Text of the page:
Emmanuel the emu has been sick with avian flu for the past few days. The deadly disease has reportedly wiped out 50 birds at Knuckle Bump farms, where he lives.
His claim to fame is showing up in TikToks with Taylor Blake, a farmer at Knuckle Bump—often, interrupting her as she explains things about other animals. Blake, who seems to share a close bond with Emmanuel, recently posted a video where she is seen cuddling the influenza-infected emu.
This affectionate act has sparked widespread anxiety among virologists. They have shared their concerns on Twitter, emphasizing the dangers of hugging a bird infected with a zoonotic virus like avian influenza—one that has a high potential to infect humans. Douglas Reed, an immunologist at the University of Pittsburgh tweeted: “Cuddling, kissing, or touching an infected animal that has got avian influenza is horrifying at so many levels.”
Reed’s lab studies respiratory viruses like avian influenza and SARS CoV-2 using monkey models. I reached out to him to get more of his thoughts about the risks of interacting with birds affected with avian influenza—for Blake, and for the rest of us. Our interview has been condensed and lightly edited for clarity.
Niranjana Rajalakshmi: What was your immediate reaction when you saw this farmer hugging the avian influenza-infected emu?
Douglas Reed: There are two competing thoughts there. There’s that personal aspect, having owned pets over my lifespan. And knowing farmers—I’m originally from Oklahoma—I can understand what it feels like to lose a beloved animal to a fatal disease. It’s akin to losing a family member. And so you hate that.
But at the same time, there’s the other part of me that’s spent the last 22 years working with high hazard pathogens. And with this particular pathogen, we spent the last several years in trying to understand how it causes disease, and how vaccinations or therapeutics might prevent or treat this disease. And it is an incredibly lethal pathogen in humans. You’d want to be wearing all kinds of protective equipment while handling that animal, and to protect yourself and to protect your family and those around you.
How likely it is that the virus would jump from birds to humans? Can it spread between humans?
There’s been only a few sporadic human cases of avian influenza over the last 25 years. The year 1997 was when the first avian flu outbreak happened in Hong Kong. Since then, there’s only been a few hundred cases, maybe six or 700 cases worldwide, that we know of. All of those happened from direct contact with infected animals.
There’s very limited human to human transmission with this virus. But the biggest concern is that this virus could get into humans and recombine or reassort with a human flu virus and acquire that readily transmissible nature that those viruses have. For our immune systems this would be a new virus, and so then it could spread quite readily, and our immune system might not be able to control it. Also, pigs could be a mixing vessel for flu. So pig could be infected with avian flu virus and those could get recombined there.
What would be the best way to deal such birds when you come to know they are infected with avian flu?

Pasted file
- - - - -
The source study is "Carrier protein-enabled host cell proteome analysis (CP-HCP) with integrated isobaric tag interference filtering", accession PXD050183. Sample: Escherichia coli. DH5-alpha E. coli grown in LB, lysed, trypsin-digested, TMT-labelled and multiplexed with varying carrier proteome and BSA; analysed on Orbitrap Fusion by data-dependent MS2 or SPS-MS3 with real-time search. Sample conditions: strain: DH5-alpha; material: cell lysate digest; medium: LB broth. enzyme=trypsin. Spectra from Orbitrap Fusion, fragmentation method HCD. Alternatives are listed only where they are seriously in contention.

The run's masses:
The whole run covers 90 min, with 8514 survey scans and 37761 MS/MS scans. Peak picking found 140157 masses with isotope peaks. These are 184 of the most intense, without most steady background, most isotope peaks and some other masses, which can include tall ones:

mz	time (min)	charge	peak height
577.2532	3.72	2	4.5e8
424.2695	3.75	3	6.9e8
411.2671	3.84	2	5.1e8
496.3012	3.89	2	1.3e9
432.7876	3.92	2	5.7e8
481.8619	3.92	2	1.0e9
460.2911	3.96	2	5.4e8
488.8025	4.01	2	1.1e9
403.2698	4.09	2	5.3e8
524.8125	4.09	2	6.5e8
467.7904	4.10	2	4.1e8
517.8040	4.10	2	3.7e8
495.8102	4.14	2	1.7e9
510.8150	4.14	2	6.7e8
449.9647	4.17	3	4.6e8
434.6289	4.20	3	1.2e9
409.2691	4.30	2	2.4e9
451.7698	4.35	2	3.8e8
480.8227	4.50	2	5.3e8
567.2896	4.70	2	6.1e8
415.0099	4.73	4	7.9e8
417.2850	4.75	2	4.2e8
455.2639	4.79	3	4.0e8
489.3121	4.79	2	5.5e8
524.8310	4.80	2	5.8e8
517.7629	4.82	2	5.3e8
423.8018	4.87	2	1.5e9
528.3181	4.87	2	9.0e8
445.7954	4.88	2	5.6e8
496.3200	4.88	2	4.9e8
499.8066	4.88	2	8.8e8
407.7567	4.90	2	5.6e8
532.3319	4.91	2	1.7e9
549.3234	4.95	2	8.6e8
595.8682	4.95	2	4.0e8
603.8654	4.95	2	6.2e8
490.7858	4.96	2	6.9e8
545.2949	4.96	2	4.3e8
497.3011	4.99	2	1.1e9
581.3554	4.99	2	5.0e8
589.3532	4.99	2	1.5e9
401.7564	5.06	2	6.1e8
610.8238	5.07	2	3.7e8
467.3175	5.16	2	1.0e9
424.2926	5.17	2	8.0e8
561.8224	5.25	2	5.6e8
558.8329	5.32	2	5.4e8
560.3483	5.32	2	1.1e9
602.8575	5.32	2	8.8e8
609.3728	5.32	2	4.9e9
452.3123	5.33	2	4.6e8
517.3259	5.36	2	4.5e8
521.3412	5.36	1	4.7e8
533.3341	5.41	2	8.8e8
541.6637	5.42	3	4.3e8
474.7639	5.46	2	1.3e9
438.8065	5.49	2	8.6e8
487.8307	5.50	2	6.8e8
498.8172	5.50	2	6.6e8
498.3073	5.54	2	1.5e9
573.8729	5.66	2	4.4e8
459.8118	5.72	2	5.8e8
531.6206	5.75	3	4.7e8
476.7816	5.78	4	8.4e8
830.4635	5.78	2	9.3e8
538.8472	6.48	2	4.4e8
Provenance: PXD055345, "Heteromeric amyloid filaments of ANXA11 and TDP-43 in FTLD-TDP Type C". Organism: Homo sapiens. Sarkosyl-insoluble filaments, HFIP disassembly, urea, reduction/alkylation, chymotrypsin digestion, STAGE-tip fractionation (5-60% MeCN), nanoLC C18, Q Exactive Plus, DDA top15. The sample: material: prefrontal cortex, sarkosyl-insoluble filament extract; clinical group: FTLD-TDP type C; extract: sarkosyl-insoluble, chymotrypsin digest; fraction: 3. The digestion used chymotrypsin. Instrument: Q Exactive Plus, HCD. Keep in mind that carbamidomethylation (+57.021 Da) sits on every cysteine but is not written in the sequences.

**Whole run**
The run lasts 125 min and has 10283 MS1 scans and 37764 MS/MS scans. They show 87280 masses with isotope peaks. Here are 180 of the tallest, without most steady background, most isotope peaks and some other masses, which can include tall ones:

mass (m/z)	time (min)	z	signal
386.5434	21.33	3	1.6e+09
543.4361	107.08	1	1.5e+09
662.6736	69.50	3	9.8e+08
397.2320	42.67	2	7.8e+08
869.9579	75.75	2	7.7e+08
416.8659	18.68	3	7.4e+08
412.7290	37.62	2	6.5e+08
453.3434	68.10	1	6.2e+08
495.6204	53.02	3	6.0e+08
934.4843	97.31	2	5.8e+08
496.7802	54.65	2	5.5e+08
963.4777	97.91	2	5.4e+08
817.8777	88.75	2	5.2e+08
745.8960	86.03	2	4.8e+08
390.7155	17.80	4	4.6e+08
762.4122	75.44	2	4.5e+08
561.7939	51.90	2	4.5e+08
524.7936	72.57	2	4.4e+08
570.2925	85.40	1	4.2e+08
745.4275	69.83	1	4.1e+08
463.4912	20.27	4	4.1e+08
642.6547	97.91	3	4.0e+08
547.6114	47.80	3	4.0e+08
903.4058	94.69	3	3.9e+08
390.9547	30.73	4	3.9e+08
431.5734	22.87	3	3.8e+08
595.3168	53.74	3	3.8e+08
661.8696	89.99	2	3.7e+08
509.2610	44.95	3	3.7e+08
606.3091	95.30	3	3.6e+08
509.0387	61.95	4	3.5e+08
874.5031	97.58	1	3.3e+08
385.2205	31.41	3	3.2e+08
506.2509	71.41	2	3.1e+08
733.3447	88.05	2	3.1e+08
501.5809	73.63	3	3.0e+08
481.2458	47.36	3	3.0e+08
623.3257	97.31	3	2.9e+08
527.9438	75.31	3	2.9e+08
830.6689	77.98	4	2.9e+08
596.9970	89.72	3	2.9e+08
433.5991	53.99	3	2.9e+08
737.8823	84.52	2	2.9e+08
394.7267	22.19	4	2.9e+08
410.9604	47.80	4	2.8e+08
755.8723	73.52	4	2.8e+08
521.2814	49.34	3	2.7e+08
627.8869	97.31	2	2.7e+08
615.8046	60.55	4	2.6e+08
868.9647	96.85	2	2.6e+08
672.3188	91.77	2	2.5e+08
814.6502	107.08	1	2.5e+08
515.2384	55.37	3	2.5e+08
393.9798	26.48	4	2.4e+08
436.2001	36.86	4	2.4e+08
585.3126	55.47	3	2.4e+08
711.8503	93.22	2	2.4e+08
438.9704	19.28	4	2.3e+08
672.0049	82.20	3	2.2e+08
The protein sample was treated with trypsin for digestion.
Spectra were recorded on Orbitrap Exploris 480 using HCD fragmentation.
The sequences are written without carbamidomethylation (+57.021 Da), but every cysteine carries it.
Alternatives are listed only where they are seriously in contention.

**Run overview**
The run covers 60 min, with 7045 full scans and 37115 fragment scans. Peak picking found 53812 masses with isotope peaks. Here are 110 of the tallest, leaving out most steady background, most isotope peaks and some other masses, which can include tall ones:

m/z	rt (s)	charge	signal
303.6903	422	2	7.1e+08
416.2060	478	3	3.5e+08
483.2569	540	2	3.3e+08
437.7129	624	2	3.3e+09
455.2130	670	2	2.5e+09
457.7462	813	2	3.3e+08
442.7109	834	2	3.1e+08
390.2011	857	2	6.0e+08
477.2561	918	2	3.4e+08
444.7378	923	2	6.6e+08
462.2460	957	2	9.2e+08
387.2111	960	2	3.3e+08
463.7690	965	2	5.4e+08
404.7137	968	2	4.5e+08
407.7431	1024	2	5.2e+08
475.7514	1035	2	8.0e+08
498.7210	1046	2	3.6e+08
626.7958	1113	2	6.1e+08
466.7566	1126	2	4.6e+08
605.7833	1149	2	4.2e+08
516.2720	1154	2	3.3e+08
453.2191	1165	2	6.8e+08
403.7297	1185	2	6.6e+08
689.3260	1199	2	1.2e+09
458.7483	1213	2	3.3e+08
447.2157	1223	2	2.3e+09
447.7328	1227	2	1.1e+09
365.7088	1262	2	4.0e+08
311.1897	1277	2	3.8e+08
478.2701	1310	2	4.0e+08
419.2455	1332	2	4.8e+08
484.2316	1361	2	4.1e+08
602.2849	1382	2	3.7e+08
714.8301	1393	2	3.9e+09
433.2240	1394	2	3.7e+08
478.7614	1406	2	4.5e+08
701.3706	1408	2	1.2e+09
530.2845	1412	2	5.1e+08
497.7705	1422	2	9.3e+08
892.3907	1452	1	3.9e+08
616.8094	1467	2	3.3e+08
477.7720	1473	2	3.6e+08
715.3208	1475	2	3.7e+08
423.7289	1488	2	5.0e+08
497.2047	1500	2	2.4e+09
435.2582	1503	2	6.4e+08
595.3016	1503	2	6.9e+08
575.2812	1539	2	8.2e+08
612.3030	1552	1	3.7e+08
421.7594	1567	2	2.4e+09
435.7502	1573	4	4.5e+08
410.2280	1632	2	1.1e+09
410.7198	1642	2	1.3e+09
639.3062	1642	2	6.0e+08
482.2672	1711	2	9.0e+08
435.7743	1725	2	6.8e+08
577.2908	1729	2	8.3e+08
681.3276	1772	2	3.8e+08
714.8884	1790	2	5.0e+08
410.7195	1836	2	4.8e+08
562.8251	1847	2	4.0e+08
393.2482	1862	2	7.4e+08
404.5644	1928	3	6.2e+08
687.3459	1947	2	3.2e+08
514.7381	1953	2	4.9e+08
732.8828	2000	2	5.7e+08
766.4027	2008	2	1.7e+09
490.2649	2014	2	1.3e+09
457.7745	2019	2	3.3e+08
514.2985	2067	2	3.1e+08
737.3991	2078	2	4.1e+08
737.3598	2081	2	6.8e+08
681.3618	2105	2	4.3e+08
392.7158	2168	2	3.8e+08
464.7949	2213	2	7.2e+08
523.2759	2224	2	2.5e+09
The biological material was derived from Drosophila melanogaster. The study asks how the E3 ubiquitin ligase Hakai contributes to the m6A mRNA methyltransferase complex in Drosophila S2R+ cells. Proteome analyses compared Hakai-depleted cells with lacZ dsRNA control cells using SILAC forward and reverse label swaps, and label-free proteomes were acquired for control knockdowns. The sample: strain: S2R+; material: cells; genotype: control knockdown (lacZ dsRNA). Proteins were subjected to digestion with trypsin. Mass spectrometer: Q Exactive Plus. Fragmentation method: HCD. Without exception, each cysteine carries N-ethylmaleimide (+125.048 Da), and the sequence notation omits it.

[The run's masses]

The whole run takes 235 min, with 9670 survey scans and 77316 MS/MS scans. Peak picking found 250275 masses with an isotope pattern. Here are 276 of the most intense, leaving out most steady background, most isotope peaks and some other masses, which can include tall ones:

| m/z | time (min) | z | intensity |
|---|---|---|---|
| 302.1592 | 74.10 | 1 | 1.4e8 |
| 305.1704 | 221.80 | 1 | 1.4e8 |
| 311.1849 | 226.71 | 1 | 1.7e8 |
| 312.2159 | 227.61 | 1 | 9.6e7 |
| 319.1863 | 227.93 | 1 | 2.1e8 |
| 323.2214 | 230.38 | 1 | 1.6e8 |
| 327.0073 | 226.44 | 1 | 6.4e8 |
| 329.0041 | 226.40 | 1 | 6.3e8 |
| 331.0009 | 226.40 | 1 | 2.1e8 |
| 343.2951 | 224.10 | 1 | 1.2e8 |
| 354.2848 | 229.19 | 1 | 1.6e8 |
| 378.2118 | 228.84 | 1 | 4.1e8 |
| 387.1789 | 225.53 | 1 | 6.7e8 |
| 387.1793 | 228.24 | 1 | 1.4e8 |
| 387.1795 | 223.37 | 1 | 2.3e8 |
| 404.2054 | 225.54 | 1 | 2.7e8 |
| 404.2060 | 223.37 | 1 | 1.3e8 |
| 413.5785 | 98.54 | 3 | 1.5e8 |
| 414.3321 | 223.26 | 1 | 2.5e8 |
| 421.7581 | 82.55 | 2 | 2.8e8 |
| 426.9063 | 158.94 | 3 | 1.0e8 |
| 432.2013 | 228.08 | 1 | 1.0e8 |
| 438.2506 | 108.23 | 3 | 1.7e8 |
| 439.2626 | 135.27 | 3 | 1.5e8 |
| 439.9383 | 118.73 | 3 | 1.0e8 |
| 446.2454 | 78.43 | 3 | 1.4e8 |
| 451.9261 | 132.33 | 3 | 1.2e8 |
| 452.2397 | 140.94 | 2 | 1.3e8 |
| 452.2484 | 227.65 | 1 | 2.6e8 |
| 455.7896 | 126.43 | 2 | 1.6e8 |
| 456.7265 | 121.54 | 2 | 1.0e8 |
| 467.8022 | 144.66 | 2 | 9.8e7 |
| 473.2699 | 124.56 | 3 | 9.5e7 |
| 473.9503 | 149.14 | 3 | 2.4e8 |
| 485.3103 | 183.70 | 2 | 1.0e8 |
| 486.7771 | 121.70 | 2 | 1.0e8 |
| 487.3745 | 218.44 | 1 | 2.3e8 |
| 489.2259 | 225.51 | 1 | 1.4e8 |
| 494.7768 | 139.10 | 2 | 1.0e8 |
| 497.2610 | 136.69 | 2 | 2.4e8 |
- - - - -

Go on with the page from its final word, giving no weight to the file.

I don’t do poultry work, and I’ve never been affiliated with the USDA. But I can tell you my understanding. In these farms, when there’s a bird that’s detected to be positive for an avian influenza strain that’s highly pathogenic, the entire flock is culled or euthanized. Because the concern is that if it were to be transmitted to the rest of that flock, and if the flock got more to be, around wild bird species, they could spread it to another farm and another farm and another. And that’s actually what’s been happening. This ongoing outbreak that we’ve had in the United States is continuing to spread thanks to the wild birds that are spreading it from farm to farm.
Say the worst happens, and avian influenza did somehow start spreading around from person to person. Do we have vaccines that could prevent avian influenza in humans?
There’s a vaccine that’s in the national stockpile. I don’t think it’s actually been tested in an animal model [against the avian flu in particular]. With flu vaccines, there is such a long history of using them. And the mechanisms of protection are pretty well established. And so, avian influenza vaccines in the stockpile were made the same way as seasonal flu vaccines are made. And the assumption is that the protection would be the same, and it would work. That, but like I said, it’s never been, to my knowledge empirically tested.
During an avian influenza outbreak like this, what would be your take on consuming bird meat and eggs? Do we need to take precautions?
No. Particularly in the United States and in Europe, they screen these animals pretty aggressively. So, there shouldn’t be any concerns about chicken meat, or turkeys, or anything that you buy at the grocery store. Or even eggs. I’m still eating chicken, I still eat turkey, I still eat eggs. I haven’t changed these practices at all with this outbreak, because like I said, I trust that the inspections and the screening is occurring. Even if you were to eat an infected piece of chicken meat, most likely you’d cook it, and you wouldn’t eat it raw. Cooking should kill the virus.